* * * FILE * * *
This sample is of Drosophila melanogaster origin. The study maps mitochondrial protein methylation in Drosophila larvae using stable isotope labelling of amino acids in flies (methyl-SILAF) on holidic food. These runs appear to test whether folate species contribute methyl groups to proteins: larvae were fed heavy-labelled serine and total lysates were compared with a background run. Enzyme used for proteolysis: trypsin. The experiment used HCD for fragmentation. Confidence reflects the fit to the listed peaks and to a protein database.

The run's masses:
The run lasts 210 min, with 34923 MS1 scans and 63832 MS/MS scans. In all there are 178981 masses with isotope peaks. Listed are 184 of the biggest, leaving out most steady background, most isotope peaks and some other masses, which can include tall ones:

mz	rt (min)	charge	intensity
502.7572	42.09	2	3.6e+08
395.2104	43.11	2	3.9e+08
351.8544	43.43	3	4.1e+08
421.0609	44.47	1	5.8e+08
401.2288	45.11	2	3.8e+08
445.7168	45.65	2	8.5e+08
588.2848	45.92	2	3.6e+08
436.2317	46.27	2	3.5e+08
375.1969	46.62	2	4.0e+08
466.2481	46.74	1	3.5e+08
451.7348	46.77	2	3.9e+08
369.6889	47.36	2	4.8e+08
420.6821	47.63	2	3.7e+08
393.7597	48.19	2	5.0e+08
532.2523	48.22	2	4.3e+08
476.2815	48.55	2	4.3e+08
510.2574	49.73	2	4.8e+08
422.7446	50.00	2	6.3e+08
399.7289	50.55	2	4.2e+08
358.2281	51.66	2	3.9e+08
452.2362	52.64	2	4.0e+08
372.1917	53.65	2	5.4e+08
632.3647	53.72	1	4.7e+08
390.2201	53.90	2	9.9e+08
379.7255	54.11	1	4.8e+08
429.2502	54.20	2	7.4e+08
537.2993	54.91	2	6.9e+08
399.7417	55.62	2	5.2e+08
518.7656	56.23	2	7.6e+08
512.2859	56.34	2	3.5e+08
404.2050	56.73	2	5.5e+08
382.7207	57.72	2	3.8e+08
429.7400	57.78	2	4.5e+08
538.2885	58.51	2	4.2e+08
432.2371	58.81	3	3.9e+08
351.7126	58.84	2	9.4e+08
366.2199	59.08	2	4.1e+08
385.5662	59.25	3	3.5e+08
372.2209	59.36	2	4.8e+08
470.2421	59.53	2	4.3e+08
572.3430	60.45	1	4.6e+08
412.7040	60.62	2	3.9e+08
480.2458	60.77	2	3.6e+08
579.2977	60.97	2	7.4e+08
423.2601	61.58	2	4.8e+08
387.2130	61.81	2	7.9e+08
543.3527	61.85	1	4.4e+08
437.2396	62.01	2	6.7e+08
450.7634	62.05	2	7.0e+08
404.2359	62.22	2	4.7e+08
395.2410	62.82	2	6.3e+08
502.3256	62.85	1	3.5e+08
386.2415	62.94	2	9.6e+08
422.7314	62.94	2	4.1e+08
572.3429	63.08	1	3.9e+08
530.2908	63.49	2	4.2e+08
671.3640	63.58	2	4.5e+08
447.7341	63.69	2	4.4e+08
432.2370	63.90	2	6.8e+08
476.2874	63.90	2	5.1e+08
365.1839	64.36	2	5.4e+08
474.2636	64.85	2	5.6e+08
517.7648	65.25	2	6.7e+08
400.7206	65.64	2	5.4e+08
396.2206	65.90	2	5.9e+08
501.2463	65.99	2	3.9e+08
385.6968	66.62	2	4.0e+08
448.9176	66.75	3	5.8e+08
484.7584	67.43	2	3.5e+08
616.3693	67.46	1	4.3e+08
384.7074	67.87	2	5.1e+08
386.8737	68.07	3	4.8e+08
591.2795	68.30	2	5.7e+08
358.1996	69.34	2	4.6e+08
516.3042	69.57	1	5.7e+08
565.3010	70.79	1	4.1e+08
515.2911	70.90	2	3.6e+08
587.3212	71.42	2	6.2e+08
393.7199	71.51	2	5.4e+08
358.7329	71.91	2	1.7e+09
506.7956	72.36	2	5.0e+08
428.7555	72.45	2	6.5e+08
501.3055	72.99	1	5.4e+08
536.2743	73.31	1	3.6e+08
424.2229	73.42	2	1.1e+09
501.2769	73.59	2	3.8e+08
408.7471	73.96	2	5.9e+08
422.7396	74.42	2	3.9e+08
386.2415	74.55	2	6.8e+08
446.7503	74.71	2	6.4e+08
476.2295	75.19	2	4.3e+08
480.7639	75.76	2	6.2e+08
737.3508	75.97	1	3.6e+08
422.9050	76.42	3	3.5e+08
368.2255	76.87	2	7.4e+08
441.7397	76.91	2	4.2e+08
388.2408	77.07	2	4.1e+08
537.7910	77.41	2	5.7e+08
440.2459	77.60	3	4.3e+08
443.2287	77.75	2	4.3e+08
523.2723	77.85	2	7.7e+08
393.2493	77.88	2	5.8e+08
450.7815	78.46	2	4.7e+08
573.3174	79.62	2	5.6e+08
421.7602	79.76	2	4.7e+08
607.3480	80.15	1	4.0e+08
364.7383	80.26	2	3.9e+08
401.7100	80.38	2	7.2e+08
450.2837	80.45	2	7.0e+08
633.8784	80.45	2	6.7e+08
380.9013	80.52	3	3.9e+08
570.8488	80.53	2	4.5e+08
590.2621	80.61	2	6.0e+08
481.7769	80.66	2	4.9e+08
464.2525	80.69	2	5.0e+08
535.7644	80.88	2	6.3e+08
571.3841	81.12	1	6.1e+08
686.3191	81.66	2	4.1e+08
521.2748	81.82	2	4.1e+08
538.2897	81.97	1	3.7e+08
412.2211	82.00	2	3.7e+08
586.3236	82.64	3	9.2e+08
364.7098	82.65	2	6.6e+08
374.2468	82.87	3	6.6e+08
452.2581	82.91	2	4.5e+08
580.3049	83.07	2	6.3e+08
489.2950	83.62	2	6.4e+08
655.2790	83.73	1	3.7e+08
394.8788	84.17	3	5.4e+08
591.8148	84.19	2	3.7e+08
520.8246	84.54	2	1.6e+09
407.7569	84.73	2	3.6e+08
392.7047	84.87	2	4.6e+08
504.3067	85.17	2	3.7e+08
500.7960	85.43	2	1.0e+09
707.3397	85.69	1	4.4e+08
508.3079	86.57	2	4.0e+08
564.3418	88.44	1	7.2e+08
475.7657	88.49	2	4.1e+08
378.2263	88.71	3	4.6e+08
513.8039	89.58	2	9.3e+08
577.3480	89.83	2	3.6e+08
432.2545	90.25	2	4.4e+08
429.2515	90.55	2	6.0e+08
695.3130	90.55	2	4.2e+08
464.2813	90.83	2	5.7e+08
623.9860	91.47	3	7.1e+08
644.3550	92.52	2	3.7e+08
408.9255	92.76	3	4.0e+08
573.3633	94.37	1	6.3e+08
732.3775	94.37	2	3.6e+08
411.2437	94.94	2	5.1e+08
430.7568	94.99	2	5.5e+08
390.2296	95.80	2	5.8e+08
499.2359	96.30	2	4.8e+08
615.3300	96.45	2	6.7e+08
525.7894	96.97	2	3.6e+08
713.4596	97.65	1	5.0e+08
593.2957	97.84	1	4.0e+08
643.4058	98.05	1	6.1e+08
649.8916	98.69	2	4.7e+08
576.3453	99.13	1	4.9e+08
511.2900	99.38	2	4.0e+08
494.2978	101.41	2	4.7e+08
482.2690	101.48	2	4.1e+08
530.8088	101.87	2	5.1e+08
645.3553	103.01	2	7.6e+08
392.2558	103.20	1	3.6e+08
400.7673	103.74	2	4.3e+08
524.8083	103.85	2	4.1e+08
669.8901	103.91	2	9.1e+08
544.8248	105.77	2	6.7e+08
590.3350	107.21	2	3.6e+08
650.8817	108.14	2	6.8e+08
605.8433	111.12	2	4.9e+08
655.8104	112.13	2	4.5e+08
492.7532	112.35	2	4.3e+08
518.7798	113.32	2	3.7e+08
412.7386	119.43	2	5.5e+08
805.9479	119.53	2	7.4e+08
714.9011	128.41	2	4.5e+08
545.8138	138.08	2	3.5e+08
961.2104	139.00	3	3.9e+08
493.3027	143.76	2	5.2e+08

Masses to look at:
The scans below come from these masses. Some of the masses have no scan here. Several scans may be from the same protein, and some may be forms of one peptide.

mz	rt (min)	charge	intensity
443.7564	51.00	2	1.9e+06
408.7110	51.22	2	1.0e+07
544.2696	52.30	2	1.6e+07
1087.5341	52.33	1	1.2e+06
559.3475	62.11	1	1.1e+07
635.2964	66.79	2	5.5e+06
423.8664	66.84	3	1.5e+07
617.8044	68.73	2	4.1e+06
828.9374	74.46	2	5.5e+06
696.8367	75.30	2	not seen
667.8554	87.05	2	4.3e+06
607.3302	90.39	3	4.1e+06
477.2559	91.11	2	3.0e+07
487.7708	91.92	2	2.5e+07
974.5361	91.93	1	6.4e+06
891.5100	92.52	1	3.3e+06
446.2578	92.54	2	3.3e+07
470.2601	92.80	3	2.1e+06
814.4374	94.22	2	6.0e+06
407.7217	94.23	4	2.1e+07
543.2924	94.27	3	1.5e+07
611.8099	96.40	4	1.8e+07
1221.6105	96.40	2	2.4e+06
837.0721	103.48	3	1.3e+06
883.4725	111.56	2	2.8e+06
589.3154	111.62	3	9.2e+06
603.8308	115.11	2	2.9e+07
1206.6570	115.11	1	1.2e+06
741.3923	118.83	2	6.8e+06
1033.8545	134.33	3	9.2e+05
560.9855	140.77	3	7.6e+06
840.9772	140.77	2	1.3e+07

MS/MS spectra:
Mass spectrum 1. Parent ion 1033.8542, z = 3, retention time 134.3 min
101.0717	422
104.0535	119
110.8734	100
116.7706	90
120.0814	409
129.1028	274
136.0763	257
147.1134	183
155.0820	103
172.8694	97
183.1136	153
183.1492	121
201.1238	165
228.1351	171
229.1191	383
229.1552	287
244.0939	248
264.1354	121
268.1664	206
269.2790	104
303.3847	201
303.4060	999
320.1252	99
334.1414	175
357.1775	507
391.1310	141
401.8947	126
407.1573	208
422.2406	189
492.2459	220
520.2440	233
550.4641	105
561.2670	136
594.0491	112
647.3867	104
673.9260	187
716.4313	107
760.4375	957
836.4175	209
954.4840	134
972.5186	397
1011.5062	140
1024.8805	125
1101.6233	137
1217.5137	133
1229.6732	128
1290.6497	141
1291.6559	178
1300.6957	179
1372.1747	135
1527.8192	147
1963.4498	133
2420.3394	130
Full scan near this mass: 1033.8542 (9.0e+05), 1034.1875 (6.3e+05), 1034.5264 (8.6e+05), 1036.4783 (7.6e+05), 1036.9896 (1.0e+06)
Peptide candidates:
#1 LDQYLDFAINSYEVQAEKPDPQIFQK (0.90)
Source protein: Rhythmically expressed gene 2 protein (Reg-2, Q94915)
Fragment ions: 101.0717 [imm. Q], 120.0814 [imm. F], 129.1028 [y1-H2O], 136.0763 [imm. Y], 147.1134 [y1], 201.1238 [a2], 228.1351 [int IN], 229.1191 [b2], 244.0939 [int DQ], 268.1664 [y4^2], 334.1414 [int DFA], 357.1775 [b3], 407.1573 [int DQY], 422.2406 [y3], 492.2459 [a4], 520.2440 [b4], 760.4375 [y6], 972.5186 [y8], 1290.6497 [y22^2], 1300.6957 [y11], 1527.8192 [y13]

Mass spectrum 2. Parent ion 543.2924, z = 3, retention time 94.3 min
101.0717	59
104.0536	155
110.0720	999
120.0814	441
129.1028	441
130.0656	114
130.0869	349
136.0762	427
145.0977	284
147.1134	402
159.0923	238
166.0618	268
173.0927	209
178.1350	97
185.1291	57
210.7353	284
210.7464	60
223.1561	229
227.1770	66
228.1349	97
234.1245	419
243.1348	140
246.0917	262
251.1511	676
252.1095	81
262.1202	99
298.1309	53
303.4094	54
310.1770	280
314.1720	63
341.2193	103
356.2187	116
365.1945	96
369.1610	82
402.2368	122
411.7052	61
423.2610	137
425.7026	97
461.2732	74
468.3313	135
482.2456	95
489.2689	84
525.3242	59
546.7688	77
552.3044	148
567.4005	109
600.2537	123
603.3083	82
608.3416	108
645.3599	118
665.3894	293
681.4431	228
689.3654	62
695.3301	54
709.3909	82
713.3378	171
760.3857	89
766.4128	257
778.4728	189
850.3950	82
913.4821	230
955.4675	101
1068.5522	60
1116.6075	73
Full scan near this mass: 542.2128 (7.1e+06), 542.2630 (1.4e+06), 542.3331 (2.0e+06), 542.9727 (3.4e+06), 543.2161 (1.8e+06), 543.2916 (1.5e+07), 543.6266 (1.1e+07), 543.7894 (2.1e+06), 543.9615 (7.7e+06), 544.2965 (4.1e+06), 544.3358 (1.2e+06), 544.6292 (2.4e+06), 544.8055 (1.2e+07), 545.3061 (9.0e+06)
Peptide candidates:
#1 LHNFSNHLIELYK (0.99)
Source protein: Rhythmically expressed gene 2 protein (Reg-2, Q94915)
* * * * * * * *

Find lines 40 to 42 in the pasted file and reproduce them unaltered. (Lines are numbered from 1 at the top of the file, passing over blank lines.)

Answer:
351.7126	58.84	2	9.4e+08
366.2199	59.08	2	4.1e+08
385.5662	59.25	3	3.5e+08